Archaeological research in China’s minority regions isn’t as straightforward. In Tibet, the discovery of new archaeological sites from pre-historic periods has been used by State institutions to suggest that Tibet was always integrated with the Chinese mainland – denying Tibet’s unique history. The past then becomes a political tool in the hands of the Chinese State.

“Tibetan archaeology isn’t a localized topic, but it is closely linked to the civilizations of its neighbouring countries and regions, and it is an important part of the cultural pattern of the ‘Belt and Road’. Therefore, its important research findings have profound effects on Chinese civilization and world civilization,” wrote Huo Wei of Sichuan University’s Tibetology Institute.

Xi’s signature Belt and Road Initiative (BRI) promotes the idea of a “new silk road”, reviving the old historical connections that linked Beijing to the rest of the world. Archaeology is central to cementing these claims about China’s importance in world history.

“The BRI comprises reinvented traditions in which history, ancient figures, and archaeology serve China’s chronopolitics. For Xi Jinping, the Silk Road is the ‘great heritage of human civilisation’, a legacy of ‘peace and cooperation, openness and inclusiveness, mutual learning and mutual benefit’,” wrote Maria Adele Carrai in the essay titled “The Chronopolitics of the Belt and Road Initiative and Its Reinvented Histories”.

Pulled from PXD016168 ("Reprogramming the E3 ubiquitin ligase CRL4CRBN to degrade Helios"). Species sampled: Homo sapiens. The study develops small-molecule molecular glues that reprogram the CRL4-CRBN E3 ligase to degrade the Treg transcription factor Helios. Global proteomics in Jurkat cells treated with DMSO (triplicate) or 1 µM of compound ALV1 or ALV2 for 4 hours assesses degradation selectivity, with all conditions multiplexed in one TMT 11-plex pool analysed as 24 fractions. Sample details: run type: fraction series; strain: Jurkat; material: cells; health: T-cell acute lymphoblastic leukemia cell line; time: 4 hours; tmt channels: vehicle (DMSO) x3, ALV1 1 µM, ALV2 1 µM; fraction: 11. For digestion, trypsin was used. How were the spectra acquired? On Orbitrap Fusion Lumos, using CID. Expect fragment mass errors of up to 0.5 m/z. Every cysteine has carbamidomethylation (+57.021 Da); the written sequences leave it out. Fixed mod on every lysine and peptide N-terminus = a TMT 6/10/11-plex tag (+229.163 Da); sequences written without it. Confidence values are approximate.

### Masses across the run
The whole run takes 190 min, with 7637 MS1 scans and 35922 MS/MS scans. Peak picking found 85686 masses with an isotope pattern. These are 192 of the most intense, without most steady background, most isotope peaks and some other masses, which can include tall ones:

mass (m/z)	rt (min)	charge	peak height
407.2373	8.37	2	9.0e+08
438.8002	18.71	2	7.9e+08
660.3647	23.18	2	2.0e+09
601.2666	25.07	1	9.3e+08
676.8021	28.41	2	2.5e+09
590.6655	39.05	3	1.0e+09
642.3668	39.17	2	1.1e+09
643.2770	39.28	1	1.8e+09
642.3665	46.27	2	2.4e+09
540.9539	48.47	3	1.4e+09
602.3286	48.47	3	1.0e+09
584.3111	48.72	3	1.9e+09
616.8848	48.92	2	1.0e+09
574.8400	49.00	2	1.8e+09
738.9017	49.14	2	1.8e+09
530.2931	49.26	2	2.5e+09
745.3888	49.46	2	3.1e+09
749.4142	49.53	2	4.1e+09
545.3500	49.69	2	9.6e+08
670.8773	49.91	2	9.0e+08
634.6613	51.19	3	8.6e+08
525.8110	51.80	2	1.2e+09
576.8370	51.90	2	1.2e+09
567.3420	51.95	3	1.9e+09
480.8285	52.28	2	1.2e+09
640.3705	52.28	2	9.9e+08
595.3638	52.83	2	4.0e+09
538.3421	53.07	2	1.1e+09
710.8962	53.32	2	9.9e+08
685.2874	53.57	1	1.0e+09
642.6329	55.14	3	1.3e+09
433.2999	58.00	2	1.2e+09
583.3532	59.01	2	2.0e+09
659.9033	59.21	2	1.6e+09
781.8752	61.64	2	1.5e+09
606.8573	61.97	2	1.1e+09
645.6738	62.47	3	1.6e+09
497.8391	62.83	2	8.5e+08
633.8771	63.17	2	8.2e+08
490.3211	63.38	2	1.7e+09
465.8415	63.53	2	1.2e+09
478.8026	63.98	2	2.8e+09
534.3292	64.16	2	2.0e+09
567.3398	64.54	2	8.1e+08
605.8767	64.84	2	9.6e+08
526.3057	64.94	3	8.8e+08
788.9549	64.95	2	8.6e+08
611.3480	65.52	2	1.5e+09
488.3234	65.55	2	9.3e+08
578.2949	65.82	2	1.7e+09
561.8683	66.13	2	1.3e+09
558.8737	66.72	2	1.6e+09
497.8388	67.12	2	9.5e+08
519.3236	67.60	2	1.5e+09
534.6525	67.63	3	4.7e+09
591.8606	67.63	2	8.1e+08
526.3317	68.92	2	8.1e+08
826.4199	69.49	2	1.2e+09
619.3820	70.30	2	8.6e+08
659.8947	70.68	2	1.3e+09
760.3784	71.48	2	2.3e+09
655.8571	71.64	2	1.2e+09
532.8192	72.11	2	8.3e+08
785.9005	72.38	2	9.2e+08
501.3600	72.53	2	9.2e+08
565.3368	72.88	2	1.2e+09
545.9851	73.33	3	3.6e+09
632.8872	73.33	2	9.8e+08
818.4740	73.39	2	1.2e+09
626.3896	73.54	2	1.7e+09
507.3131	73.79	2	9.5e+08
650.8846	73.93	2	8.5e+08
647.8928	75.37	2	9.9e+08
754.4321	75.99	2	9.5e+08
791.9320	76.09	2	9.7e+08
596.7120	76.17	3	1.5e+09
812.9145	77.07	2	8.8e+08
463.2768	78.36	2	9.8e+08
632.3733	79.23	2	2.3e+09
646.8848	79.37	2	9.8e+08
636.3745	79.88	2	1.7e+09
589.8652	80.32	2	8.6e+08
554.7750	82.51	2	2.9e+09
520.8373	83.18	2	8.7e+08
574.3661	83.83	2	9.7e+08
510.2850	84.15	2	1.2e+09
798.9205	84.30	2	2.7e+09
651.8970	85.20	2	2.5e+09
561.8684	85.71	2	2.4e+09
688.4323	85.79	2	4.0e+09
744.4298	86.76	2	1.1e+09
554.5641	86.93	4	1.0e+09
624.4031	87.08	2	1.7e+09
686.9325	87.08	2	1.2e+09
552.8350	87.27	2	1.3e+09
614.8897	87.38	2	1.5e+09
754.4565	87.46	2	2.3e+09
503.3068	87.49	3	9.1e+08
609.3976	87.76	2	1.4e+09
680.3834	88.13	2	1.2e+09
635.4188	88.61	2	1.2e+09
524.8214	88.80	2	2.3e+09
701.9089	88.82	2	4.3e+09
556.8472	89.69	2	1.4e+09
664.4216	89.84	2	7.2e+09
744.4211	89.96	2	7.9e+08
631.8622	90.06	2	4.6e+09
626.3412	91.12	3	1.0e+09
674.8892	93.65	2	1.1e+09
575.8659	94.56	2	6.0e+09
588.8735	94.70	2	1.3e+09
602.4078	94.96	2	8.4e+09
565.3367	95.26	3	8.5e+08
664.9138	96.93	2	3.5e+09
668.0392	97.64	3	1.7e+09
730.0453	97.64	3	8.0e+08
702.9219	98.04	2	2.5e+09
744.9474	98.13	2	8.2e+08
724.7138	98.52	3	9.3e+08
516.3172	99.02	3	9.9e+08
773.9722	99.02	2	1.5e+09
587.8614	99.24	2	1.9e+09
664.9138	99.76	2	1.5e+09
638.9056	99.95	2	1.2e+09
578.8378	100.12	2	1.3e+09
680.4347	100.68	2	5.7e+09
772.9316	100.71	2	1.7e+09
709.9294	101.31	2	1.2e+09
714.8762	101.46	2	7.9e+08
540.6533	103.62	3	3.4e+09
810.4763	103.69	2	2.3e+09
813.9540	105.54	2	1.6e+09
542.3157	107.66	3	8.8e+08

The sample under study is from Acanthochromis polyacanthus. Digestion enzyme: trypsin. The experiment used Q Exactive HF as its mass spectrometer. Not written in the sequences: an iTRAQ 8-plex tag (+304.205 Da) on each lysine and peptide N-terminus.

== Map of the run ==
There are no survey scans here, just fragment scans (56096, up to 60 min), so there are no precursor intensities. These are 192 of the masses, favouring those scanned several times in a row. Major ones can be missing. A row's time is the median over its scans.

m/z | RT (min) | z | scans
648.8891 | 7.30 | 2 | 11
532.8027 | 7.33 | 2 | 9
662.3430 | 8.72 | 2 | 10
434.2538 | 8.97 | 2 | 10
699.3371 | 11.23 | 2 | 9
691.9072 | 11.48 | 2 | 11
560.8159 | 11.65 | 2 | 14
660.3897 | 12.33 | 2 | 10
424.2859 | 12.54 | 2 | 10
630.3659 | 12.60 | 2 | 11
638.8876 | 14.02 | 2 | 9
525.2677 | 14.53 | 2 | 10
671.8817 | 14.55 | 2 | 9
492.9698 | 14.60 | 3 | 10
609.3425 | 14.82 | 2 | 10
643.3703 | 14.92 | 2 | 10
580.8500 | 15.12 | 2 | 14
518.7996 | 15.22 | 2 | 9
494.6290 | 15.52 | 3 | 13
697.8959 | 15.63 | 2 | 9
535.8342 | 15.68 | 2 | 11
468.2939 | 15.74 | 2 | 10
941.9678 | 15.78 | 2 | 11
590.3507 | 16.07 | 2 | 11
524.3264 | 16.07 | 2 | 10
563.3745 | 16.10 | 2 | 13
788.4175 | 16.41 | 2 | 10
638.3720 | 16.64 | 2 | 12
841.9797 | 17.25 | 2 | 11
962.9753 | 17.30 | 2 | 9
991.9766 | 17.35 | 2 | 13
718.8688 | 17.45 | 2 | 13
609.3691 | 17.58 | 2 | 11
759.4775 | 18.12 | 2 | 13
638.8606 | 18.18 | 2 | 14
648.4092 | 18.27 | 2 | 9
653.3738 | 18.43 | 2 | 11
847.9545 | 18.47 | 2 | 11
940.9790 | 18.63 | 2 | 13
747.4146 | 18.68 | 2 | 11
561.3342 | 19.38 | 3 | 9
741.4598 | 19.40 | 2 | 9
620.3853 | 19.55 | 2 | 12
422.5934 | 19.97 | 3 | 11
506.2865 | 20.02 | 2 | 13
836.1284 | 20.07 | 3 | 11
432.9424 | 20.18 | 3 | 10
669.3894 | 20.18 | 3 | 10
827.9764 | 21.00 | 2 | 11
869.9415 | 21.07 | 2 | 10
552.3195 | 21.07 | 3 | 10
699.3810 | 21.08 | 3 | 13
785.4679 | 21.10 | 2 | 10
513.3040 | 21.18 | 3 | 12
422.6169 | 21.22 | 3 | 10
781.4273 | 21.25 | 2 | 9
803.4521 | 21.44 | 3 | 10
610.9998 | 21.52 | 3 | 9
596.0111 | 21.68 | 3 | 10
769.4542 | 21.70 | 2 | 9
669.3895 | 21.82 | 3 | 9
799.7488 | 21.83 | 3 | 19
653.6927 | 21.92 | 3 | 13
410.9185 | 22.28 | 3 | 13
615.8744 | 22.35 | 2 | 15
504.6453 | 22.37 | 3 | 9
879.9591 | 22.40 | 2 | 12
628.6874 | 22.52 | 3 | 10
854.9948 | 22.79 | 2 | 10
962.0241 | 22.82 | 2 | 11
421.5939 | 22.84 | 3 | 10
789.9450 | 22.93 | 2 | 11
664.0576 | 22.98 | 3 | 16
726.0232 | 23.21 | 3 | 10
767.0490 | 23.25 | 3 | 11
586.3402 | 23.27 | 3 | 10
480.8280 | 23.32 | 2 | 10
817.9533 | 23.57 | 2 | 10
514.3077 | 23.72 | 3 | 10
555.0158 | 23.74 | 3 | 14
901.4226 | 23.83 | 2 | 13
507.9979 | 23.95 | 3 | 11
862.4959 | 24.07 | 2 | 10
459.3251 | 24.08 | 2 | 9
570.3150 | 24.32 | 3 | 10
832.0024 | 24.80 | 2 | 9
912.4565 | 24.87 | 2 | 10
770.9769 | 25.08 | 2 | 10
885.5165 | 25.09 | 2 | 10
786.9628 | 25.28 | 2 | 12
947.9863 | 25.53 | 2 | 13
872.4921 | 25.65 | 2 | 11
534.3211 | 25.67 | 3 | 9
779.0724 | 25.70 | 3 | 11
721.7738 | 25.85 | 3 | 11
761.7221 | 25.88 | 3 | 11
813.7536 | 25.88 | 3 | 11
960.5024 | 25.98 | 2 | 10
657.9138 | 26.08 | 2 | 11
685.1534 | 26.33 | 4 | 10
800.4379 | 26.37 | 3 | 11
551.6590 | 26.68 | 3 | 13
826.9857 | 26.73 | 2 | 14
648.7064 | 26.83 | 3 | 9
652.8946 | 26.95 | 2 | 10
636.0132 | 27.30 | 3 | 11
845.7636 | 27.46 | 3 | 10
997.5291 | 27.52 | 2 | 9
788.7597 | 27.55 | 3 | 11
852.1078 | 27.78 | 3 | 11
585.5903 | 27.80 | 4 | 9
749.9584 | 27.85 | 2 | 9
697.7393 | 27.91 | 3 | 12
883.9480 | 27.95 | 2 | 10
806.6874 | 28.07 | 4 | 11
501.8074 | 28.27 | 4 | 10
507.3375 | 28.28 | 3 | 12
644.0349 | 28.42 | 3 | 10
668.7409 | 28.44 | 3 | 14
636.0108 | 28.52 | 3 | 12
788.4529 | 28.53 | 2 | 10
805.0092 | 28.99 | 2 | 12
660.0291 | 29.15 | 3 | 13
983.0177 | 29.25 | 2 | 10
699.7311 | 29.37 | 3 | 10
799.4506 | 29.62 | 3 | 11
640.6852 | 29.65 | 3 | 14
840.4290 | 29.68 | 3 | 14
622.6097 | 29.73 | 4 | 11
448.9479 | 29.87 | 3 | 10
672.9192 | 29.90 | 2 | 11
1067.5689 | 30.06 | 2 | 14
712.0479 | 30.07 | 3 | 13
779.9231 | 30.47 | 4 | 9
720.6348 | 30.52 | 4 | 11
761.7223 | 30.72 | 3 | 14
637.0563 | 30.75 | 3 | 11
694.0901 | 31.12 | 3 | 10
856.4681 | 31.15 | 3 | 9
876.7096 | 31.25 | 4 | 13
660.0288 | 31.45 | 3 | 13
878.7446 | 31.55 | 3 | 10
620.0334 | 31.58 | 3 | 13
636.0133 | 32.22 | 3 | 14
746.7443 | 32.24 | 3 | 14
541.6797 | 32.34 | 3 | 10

Excavating around the world

Chinese archaeologists aren’t just working at home, but they are now sending teams worldwide to excavate major sites. In 2016, a team of archaeologists from the Chinese Academy of Social Sciences excavated the Harappan-era site of Rakhigarhi in Haryana. Chinese archaeologists have also been involved in excavations at Montu Temple in Egypt’s Luxor.

For Beijing, archaeology isn’t just a tool to understand its past, but a mechanism to translate the prehistory of the rest of the world for its citizens.

China’s newfound fascination with archaeology is a project to place it in world history.

The author is a columnist and a freelance journalist, currently pursuing an MSc in international politics with focus on China from School of Oriental and African Studies (SOAS), University of London. He was previously a China media journalist at the BBC World Service. He tweets @aadilbrar. Views are personal.

(Edited by Neera Majumdar)